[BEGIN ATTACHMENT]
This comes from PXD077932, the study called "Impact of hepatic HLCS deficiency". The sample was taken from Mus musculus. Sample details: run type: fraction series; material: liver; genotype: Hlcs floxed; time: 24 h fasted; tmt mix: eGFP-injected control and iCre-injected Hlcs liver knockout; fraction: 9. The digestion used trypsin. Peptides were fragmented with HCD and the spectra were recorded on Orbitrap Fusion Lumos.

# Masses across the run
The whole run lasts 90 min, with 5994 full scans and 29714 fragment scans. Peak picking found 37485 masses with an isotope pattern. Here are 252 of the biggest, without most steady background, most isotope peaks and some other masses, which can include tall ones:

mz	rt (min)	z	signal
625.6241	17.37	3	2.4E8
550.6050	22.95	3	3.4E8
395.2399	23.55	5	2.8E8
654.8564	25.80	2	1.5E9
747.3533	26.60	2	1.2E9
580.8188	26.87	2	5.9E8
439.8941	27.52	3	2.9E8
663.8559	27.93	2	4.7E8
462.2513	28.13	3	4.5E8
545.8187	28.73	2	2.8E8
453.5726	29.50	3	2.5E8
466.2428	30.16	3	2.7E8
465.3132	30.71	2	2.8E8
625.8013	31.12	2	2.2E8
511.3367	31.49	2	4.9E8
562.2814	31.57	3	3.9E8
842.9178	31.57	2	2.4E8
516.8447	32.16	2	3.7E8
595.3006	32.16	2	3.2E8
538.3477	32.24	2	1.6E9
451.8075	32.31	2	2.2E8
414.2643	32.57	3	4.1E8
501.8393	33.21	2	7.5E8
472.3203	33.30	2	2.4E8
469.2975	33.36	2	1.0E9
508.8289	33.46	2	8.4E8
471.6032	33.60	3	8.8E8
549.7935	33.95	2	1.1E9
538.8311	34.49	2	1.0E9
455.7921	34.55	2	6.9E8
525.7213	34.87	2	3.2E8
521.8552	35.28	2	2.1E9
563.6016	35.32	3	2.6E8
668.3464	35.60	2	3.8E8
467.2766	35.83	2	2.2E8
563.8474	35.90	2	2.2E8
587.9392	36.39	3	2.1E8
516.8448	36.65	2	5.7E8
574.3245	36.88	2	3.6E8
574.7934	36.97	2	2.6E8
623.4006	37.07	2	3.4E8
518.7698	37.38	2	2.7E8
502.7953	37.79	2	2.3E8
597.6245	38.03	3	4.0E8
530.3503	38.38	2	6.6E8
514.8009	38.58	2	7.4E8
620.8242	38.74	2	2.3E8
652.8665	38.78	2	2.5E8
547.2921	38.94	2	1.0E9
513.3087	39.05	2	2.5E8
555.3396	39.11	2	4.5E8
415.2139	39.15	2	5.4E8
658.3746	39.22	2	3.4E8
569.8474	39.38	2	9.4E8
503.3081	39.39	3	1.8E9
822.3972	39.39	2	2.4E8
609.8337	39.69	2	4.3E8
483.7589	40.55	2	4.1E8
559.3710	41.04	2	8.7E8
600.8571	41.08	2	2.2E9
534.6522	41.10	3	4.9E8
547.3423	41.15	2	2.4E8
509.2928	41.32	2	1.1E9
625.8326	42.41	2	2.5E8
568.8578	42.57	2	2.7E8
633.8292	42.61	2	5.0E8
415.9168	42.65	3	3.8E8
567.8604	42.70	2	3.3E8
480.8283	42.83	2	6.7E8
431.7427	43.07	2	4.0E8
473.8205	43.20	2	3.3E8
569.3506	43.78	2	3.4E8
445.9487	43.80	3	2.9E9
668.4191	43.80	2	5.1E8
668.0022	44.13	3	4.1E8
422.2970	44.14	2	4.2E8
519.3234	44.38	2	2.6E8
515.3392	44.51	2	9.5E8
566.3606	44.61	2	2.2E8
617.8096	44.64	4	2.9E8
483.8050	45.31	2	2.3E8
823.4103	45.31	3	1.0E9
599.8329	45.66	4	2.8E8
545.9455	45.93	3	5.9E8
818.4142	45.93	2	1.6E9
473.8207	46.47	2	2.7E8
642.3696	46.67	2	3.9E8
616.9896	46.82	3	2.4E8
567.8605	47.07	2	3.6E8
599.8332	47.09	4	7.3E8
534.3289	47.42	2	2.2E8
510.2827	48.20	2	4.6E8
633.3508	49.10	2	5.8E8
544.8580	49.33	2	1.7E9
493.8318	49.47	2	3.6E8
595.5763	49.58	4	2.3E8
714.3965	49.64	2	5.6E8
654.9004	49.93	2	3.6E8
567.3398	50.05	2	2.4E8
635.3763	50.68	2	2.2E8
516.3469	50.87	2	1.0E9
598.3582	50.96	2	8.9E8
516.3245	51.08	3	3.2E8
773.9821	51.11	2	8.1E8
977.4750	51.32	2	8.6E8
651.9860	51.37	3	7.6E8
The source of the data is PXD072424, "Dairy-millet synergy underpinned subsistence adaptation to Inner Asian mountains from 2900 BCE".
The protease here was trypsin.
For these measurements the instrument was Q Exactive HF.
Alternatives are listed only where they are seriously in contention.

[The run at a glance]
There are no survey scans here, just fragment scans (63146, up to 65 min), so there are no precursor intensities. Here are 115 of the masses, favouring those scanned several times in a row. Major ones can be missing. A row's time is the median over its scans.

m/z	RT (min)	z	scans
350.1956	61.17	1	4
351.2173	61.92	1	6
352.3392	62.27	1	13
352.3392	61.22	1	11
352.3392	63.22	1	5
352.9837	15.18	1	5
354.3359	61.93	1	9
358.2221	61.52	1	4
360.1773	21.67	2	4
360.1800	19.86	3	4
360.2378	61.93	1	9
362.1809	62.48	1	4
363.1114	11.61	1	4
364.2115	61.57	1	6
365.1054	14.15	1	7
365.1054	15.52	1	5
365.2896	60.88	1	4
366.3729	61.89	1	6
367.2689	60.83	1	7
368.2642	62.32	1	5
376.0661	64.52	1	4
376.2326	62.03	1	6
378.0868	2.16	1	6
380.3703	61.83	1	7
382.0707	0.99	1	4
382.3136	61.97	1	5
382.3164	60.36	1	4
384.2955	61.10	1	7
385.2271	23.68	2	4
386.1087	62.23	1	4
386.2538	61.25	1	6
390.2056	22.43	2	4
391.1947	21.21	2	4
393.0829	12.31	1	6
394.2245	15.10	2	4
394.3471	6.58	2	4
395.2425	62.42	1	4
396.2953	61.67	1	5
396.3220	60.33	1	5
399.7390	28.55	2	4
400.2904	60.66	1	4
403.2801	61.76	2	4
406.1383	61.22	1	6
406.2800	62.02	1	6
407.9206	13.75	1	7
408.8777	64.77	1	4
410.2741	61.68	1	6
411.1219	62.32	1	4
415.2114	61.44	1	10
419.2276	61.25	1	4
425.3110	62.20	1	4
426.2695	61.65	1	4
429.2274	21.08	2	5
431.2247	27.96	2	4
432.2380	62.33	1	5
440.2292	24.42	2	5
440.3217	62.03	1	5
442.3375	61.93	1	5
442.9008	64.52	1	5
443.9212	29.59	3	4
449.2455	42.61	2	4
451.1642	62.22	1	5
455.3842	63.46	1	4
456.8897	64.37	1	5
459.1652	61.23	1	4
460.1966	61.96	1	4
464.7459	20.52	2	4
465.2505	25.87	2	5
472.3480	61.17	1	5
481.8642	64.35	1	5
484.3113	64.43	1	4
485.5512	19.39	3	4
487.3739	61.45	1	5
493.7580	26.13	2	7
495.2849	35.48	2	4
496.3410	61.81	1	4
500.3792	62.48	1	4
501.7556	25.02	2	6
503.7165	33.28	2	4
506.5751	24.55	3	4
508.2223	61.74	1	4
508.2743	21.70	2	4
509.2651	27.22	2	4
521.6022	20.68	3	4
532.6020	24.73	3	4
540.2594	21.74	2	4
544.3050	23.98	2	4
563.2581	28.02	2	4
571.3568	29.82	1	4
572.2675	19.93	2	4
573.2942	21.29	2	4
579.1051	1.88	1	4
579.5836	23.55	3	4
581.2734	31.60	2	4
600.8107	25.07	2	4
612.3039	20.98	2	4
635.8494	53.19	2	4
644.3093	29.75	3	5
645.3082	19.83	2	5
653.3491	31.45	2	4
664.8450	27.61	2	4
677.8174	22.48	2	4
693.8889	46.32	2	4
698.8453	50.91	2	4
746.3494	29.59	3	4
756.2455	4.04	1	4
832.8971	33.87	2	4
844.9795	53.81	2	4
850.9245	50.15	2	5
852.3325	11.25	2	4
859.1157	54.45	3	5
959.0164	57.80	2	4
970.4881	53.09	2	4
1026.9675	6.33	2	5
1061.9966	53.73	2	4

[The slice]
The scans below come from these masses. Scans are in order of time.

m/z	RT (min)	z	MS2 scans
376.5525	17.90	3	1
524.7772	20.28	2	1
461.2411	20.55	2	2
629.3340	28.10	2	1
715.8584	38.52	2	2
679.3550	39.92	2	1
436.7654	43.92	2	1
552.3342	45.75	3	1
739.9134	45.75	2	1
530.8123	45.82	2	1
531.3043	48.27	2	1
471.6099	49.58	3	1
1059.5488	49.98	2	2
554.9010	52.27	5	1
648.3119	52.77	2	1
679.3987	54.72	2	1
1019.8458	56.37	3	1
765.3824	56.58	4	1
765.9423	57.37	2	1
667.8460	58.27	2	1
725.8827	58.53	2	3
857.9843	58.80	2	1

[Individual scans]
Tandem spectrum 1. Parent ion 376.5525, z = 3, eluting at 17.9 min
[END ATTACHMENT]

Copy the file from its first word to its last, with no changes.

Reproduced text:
This comes from PXD077932, the study called "Impact of hepatic HLCS deficiency". The sample was taken from Mus musculus. Sample details: run type: fraction series; material: liver; genotype: Hlcs floxed; time: 24 h fasted; tmt mix: eGFP-injected control and iCre-injected Hlcs liver knockout; fraction: 9. The digestion used trypsin. Peptides were fragmented with HCD and the spectra were recorded on Orbitrap Fusion Lumos.

# Masses across the run
The whole run lasts 90 min, with 5994 full scans and 29714 fragment scans. Peak picking found 37485 masses with an isotope pattern. Here are 252 of the biggest, without most steady background, most isotope peaks and some other masses, which can include tall ones:

mz	rt (min)	z	signal
625.6241	17.37	3	2.4E8
550.6050	22.95	3	3.4E8
395.2399	23.55	5	2.8E8
654.8564	25.80	2	1.5E9
747.3533	26.60	2	1.2E9
580.8188	26.87	2	5.9E8
439.8941	27.52	3	2.9E8
663.8559	27.93	2	4.7E8
462.2513	28.13	3	4.5E8
545.8187	28.73	2	2.8E8
453.5726	29.50	3	2.5E8
466.2428	30.16	3	2.7E8
465.3132	30.71	2	2.8E8
625.8013	31.12	2	2.2E8
511.3367	31.49	2	4.9E8
562.2814	31.57	3	3.9E8
842.9178	31.57	2	2.4E8
516.8447	32.16	2	3.7E8
595.3006	32.16	2	3.2E8
538.3477	32.24	2	1.6E9
451.8075	32.31	2	2.2E8
414.2643	32.57	3	4.1E8
501.8393	33.21	2	7.5E8
472.3203	33.30	2	2.4E8
469.2975	33.36	2	1.0E9
508.8289	33.46	2	8.4E8
471.6032	33.60	3	8.8E8
549.7935	33.95	2	1.1E9
538.8311	34.49	2	1.0E9
455.7921	34.55	2	6.9E8
525.7213	34.87	2	3.2E8
521.8552	35.28	2	2.1E9
563.6016	35.32	3	2.6E8
668.3464	35.60	2	3.8E8
467.2766	35.83	2	2.2E8
563.8474	35.90	2	2.2E8
587.9392	36.39	3	2.1E8
516.8448	36.65	2	5.7E8
574.3245	36.88	2	3.6E8
574.7934	36.97	2	2.6E8
623.4006	37.07	2	3.4E8
518.7698	37.38	2	2.7E8
502.7953	37.79	2	2.3E8
597.6245	38.03	3	4.0E8
530.3503	38.38	2	6.6E8
514.8009	38.58	2	7.4E8
620.8242	38.74	2	2.3E8
652.8665	38.78	2	2.5E8
547.2921	38.94	2	1.0E9
513.3087	39.05	2	2.5E8
555.3396	39.11	2	4.5E8
415.2139	39.15	2	5.4E8
658.3746	39.22	2	3.4E8
569.8474	39.38	2	9.4E8
503.3081	39.39	3	1.8E9
822.3972	39.39	2	2.4E8
609.8337	39.69	2	4.3E8
483.7589	40.55	2	4.1E8
559.3710	41.04	2	8.7E8
600.8571	41.08	2	2.2E9
534.6522	41.10	3	4.9E8
547.3423	41.15	2	2.4E8
509.2928	41.32	2	1.1E9
625.8326	42.41	2	2.5E8
568.8578	42.57	2	2.7E8
633.8292	42.61	2	5.0E8
415.9168	42.65	3	3.8E8
567.8604	42.70	2	3.3E8
480.8283	42.83	2	6.7E8
431.7427	43.07	2	4.0E8
473.8205	43.20	2	3.3E8
569.3506	43.78	2	3.4E8
445.9487	43.80	3	2.9E9
668.4191	43.80	2	5.1E8
668.0022	44.13	3	4.1E8
422.2970	44.14	2	4.2E8
519.3234	44.38	2	2.6E8
515.3392	44.51	2	9.5E8
566.3606	44.61	2	2.2E8
617.8096	44.64	4	2.9E8
483.8050	45.31	2	2.3E8
823.4103	45.31	3	1.0E9
599.8329	45.66	4	2.8E8
545.9455	45.93	3	5.9E8
818.4142	45.93	2	1.6E9
473.8207	46.47	2	2.7E8
642.3696	46.67	2	3.9E8
616.9896	46.82	3	2.4E8
567.8605	47.07	2	3.6E8
599.8332	47.09	4	7.3E8
534.3289	47.42	2	2.2E8
510.2827	48.20	2	4.6E8
633.3508	49.10	2	5.8E8
544.8580	49.33	2	1.7E9
493.8318	49.47	2	3.6E8
595.5763	49.58	4	2.3E8
714.3965	49.64	2	5.6E8
654.9004	49.93	2	3.6E8
567.3398	50.05	2	2.4E8
635.3763	50.68	2	2.2E8
516.3469	50.87	2	1.0E9
598.3582	50.96	2	8.9E8
516.3245	51.08	3	3.2E8
773.9821	51.11	2	8.1E8
977.4750	51.32	2	8.6E8
651.9860	51.37	3	7.6E8
The source of the data is PXD072424, "Dairy-millet synergy underpinned subsistence adaptation to Inner Asian mountains from 2900 BCE".
The protease here was trypsin.
For these measurements the instrument was Q Exactive HF.
Alternatives are listed only where they are seriously in contention.

[The run at a glance]
There are no survey scans here, just fragment scans (63146, up to 65 min), so there are no precursor intensities. Here are 115 of the masses, favouring those scanned several times in a row. Major ones can be missing. A row's time is the median over its scans.

m/z	RT (min)	z	scans
350.1956	61.17	1	4
351.2173	61.92	1	6
352.3392	62.27	1	13
352.3392	61.22	1	11
352.3392	63.22	1	5
352.9837	15.18	1	5
354.3359	61.93	1	9
358.2221	61.52	1	4
360.1773	21.67	2	4
360.1800	19.86	3	4
360.2378	61.93	1	9
362.1809	62.48	1	4
363.1114	11.61	1	4
364.2115	61.57	1	6
365.1054	14.15	1	7
365.1054	15.52	1	5
365.2896	60.88	1	4
366.3729	61.89	1	6
367.2689	60.83	1	7
368.2642	62.32	1	5
376.0661	64.52	1	4
376.2326	62.03	1	6
378.0868	2.16	1	6
380.3703	61.83	1	7
382.0707	0.99	1	4
382.3136	61.97	1	5
382.3164	60.36	1	4
384.2955	61.10	1	7
385.2271	23.68	2	4
386.1087	62.23	1	4
386.2538	61.25	1	6
390.2056	22.43	2	4
391.1947	21.21	2	4
393.0829	12.31	1	6
394.2245	15.10	2	4
394.3471	6.58	2	4
395.2425	62.42	1	4
396.2953	61.67	1	5
396.3220	60.33	1	5
399.7390	28.55	2	4
400.2904	60.66	1	4
403.2801	61.76	2	4
406.1383	61.22	1	6
406.2800	62.02	1	6
407.9206	13.75	1	7
408.8777	64.77	1	4
410.2741	61.68	1	6
411.1219	62.32	1	4
415.2114	61.44	1	10
419.2276	61.25	1	4
425.3110	62.20	1	4
426.2695	61.65	1	4
429.2274	21.08	2	5
431.2247	27.96	2	4
432.2380	62.33	1	5
440.2292	24.42	2	5
440.3217	62.03	1	5
442.3375	61.93	1	5
442.9008	64.52	1	5
443.9212	29.59	3	4
449.2455	42.61	2	4
451.1642	62.22	1	5
455.3842	63.46	1	4
456.8897	64.37	1	5
459.1652	61.23	1	4
460.1966	61.96	1	4
464.7459	20.52	2	4
465.2505	25.87	2	5
472.3480	61.17	1	5
481.8642	64.35	1	5
484.3113	64.43	1	4
485.5512	19.39	3	4
487.3739	61.45	1	5
493.7580	26.13	2	7
495.2849	35.48	2	4
496.3410	61.81	1	4
500.3792	62.48	1	4
501.7556	25.02	2	6
503.7165	33.28	2	4
506.5751	24.55	3	4
508.2223	61.74	1	4
508.2743	21.70	2	4
509.2651	27.22	2	4
521.6022	20.68	3	4
532.6020	24.73	3	4
540.2594	21.74	2	4
544.3050	23.98	2	4
563.2581	28.02	2	4
571.3568	29.82	1	4
572.2675	19.93	2	4
573.2942	21.29	2	4
579.1051	1.88	1	4
579.5836	23.55	3	4
581.2734	31.60	2	4
600.8107	25.07	2	4
612.3039	20.98	2	4
635.8494	53.19	2	4
644.3093	29.75	3	5
645.3082	19.83	2	5
653.3491	31.45	2	4
664.8450	27.61	2	4
677.8174	22.48	2	4
693.8889	46.32	2	4
698.8453	50.91	2	4
746.3494	29.59	3	4
756.2455	4.04	1	4
832.8971	33.87	2	4
844.9795	53.81	2	4
850.9245	50.15	2	5
852.3325	11.25	2	4
859.1157	54.45	3	5
959.0164	57.80	2	4
970.4881	53.09	2	4
1026.9675	6.33	2	5
1061.9966	53.73	2	4

[The slice]
The scans below come from these masses. Scans are in order of time.

m/z	RT (min)	z	MS2 scans
376.5525	17.90	3	1
524.7772	20.28	2	1
461.2411	20.55	2	2
629.3340	28.10	2	1
715.8584	38.52	2	2
679.3550	39.92	2	1
436.7654	43.92	2	1
552.3342	45.75	3	1
739.9134	45.75	2	1
530.8123	45.82	2	1
531.3043	48.27	2	1
471.6099	49.58	3	1
1059.5488	49.98	2	2
554.9010	52.27	5	1
648.3119	52.77	2	1
679.3987	54.72	2	1
1019.8458	56.37	3	1
765.3824	56.58	4	1
765.9423	57.37	2	1
667.8460	58.27	2	1
725.8827	58.53	2	3
857.9843	58.80	2	1

[Individual scans]
Tandem spectrum 1. Parent ion 376.5525, z = 3, eluting at 17.9 min